It Takes a Village to Raise a Child and Manage Their Asthma, Lung Association Shares Tips to Build Community of Asthma Advocates
(July 28, 2015) - CHICAGO
Controlling even the most severe asthma is possible with the right treatment and management plan in place, as well as a trained support network. The responsibility for caring for a child with asthma shouldn't fall on the family or child alone, that's why the American Lung Association has developed free educational tools to help build a community of support for children with asthma.
"The safety net for a child with asthma shouldn't end when they step away from their parents. It takes a village to raise a child, and we strongly believe that it takes a community to support every child with asthma," said Albert Rizzo, MD, Senior Medical Advisor to the American Lung Association. "We need to educate our communities, from school administrators, teachers and nurses to soccer coaches, music teachers and peers, because while not everyone suffers from asthma, anyone can save a life."
In 2010, for example, asthma attacks resulted in 2.1 million emergency room visits. Asthma attacks like these take the lives of several thousand Americans each year. However, asthma is an extremely manageable condition, and also common with nearly 7 million children experiencing asthma symptoms.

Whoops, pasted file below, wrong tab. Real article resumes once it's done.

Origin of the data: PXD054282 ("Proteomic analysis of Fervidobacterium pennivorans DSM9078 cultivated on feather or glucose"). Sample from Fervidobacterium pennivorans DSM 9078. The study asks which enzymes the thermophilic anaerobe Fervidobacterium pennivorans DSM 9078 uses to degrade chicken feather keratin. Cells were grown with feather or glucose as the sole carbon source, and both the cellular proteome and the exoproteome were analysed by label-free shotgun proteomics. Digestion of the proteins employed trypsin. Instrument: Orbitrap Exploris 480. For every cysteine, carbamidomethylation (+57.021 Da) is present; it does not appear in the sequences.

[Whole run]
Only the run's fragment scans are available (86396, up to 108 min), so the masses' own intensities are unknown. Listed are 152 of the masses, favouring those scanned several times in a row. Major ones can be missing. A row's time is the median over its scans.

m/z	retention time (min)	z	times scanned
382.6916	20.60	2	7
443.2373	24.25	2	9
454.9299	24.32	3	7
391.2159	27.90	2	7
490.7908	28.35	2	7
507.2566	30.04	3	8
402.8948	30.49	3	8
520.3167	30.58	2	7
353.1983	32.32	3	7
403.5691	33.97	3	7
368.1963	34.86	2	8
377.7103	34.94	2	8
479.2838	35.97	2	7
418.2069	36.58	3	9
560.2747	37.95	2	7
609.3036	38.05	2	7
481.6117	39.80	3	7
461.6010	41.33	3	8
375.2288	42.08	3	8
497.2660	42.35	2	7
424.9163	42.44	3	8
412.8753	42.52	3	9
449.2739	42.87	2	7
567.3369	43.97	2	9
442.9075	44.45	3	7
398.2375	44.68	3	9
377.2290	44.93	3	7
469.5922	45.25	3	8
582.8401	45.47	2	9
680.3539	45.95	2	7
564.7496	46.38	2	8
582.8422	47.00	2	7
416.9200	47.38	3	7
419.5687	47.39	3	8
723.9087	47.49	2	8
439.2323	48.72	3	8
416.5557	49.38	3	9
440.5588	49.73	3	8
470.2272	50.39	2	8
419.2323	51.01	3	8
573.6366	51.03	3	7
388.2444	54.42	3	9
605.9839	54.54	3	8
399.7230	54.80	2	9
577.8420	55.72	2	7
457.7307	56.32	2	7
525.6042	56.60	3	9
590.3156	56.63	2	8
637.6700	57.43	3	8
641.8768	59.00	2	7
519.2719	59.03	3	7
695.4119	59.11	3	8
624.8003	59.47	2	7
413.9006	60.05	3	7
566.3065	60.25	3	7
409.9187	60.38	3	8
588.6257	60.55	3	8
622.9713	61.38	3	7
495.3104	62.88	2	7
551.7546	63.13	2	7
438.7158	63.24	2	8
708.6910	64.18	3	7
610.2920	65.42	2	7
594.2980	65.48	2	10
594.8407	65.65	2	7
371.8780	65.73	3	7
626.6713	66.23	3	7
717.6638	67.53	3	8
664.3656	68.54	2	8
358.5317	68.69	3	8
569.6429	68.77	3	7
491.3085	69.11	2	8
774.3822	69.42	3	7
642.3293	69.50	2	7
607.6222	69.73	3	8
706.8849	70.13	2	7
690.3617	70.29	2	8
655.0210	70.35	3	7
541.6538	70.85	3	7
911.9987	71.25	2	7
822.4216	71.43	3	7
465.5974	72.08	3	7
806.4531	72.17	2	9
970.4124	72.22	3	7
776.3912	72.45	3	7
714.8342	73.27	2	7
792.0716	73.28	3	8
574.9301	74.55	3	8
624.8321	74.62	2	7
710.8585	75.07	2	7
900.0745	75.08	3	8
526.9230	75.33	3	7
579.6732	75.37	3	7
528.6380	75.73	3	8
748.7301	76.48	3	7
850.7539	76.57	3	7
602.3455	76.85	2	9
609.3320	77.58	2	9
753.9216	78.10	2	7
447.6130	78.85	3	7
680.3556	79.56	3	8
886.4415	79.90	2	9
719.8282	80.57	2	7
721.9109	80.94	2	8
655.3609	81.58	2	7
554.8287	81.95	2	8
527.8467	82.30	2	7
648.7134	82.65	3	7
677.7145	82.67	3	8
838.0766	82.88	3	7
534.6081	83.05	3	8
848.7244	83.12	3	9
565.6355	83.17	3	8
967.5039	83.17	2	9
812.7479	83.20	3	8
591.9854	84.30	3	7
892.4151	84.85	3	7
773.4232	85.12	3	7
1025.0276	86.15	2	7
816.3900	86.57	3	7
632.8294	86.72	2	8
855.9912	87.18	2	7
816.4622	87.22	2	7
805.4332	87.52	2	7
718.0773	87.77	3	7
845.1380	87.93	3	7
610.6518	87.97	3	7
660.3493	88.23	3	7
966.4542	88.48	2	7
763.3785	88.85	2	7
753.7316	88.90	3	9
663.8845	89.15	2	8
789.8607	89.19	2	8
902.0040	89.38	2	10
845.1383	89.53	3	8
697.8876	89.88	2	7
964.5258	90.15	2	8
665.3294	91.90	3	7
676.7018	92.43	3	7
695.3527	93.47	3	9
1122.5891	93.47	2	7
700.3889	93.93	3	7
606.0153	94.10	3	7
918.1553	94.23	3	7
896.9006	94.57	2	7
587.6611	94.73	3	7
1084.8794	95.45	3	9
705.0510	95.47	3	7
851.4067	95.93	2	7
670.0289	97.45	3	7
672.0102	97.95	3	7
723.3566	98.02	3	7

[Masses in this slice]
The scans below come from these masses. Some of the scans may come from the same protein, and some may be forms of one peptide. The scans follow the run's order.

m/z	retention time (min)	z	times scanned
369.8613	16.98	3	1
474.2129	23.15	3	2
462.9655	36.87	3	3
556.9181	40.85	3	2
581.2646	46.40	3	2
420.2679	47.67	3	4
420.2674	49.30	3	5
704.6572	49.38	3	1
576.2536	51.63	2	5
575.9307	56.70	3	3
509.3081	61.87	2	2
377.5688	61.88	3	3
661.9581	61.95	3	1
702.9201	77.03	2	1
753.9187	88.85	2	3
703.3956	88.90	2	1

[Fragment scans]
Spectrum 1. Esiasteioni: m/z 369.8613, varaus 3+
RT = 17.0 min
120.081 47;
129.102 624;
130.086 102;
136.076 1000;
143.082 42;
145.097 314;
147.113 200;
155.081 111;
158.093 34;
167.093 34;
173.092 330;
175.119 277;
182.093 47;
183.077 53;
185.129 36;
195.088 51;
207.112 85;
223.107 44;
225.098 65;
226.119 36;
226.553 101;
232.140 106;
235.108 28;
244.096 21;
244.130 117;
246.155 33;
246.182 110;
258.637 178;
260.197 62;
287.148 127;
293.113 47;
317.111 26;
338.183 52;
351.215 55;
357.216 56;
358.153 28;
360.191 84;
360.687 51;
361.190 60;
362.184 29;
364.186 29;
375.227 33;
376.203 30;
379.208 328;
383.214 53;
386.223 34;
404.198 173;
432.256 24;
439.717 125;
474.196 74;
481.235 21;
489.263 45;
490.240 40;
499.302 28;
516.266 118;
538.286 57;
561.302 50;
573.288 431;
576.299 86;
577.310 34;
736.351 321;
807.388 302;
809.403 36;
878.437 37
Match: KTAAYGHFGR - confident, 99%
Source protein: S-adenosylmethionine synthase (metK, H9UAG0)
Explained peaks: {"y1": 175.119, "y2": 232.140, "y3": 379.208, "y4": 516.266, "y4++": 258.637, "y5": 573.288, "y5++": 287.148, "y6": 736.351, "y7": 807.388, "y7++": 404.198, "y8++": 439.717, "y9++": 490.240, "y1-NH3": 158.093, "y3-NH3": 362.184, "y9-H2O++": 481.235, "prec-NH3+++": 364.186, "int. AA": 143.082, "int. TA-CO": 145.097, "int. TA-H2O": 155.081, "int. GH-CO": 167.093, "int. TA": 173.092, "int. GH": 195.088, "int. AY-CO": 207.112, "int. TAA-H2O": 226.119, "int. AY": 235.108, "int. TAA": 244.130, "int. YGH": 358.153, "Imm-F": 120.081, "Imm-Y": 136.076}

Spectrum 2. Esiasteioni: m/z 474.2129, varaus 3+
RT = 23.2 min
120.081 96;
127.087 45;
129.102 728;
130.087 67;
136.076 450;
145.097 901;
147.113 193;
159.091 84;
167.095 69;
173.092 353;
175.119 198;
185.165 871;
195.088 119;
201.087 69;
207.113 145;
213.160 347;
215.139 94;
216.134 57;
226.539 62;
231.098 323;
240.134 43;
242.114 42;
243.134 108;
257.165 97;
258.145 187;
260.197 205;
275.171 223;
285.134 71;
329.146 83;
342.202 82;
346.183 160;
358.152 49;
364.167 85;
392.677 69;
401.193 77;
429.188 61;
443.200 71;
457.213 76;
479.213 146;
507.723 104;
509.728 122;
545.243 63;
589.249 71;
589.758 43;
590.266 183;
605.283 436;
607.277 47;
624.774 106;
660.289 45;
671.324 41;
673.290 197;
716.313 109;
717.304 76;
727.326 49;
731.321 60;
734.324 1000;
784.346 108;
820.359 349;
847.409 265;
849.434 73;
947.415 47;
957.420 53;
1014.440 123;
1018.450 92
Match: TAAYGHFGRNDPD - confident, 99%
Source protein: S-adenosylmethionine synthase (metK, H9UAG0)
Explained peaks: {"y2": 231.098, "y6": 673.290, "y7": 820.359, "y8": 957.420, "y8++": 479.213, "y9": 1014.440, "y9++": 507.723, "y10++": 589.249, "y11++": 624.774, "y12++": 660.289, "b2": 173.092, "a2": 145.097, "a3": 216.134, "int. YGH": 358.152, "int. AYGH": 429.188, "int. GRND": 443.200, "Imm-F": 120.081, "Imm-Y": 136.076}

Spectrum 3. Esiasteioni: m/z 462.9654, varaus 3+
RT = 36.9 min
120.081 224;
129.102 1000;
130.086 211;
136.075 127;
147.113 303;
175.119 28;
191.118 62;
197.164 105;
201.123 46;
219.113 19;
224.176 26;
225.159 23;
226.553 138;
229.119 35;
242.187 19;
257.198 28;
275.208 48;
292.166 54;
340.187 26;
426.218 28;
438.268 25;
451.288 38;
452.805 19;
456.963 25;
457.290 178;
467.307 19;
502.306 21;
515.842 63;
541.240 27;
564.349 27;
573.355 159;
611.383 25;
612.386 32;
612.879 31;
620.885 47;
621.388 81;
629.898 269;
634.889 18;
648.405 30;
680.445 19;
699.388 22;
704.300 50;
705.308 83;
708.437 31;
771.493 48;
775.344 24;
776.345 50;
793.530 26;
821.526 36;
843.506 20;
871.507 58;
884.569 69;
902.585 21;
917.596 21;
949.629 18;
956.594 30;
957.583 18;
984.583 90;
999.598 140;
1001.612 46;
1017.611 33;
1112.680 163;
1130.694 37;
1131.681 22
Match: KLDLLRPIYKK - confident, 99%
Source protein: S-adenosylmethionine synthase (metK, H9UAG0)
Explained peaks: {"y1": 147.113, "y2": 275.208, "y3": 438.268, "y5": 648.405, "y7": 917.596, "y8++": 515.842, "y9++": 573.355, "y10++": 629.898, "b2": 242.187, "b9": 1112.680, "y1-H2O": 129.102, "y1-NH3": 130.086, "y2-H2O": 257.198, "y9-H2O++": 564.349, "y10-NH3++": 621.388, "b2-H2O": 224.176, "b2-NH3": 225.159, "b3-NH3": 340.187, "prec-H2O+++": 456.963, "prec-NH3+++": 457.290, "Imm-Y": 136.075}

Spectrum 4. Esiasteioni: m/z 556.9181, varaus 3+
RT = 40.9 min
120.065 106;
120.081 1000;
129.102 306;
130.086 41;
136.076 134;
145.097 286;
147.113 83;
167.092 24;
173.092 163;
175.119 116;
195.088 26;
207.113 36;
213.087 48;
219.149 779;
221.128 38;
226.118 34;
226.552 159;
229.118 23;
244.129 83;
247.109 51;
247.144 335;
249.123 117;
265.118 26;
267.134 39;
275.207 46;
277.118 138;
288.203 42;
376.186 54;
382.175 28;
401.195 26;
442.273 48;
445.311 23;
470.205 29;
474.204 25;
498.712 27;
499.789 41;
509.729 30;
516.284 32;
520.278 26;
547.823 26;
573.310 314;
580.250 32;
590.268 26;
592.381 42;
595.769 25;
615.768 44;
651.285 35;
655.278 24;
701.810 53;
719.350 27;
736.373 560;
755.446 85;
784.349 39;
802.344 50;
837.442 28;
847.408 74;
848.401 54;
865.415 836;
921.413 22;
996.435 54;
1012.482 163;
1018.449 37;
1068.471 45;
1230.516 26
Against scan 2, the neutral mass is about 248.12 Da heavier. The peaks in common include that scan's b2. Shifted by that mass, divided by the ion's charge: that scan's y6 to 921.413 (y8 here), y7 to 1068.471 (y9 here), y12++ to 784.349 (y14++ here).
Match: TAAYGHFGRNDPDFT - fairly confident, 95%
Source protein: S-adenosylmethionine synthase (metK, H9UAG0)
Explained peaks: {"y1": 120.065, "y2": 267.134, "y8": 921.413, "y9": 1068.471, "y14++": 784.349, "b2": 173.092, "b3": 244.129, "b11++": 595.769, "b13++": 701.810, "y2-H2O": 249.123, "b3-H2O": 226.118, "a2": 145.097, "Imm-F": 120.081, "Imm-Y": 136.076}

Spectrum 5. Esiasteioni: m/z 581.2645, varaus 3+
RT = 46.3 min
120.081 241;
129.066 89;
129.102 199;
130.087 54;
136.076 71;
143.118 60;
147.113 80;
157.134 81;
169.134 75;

"Build a support network by encouraging family and friends to become asthma advocates for your child, so they will be prepared to respond in case of an emergency," said Rizzo. "Asthma episodes can be terrifying, so it's important to have training in advance so that you and those with your child are prepared to respond."
Rizzo recommends the free, online learning module from the American Lung Association, Asthma Basics, which teaches people with asthma and caregivers including school personnel how to recognize and manage asthma triggers, as well as how to respond to a breathing emergency.
We also think it's important to empower children to learn about their asthma triggers, symptoms and medicines so they can better manage their own disease, be active and healthy. Children, even elementary-aged, can learn the skills to manage their asthma and the steps to use asthma medication correctly. To tell if a child is prepared to self-carry a quick-relief inhaler, the Lung Association offers the Student Readiness Assessment Tool, which parents can use and share with a school nurse or healthcare provider.
To help ensure that students with asthma have immediate access to quick relief medication, schools should consider stocking quick-relief medicine through standing orders. Check to see if your school has a Stock Bronchodilator (Quick-Relief Medication) Policy in place, and if not, encourage them to do so by sharing this model policy. Rizzo also recommends getting to know your school nurse and speaking to them about your child's asthma management plan.
For media interested in speaking with an expert about asthma, contact the American Lung Association at Media@Lung.org or 312-801-7628.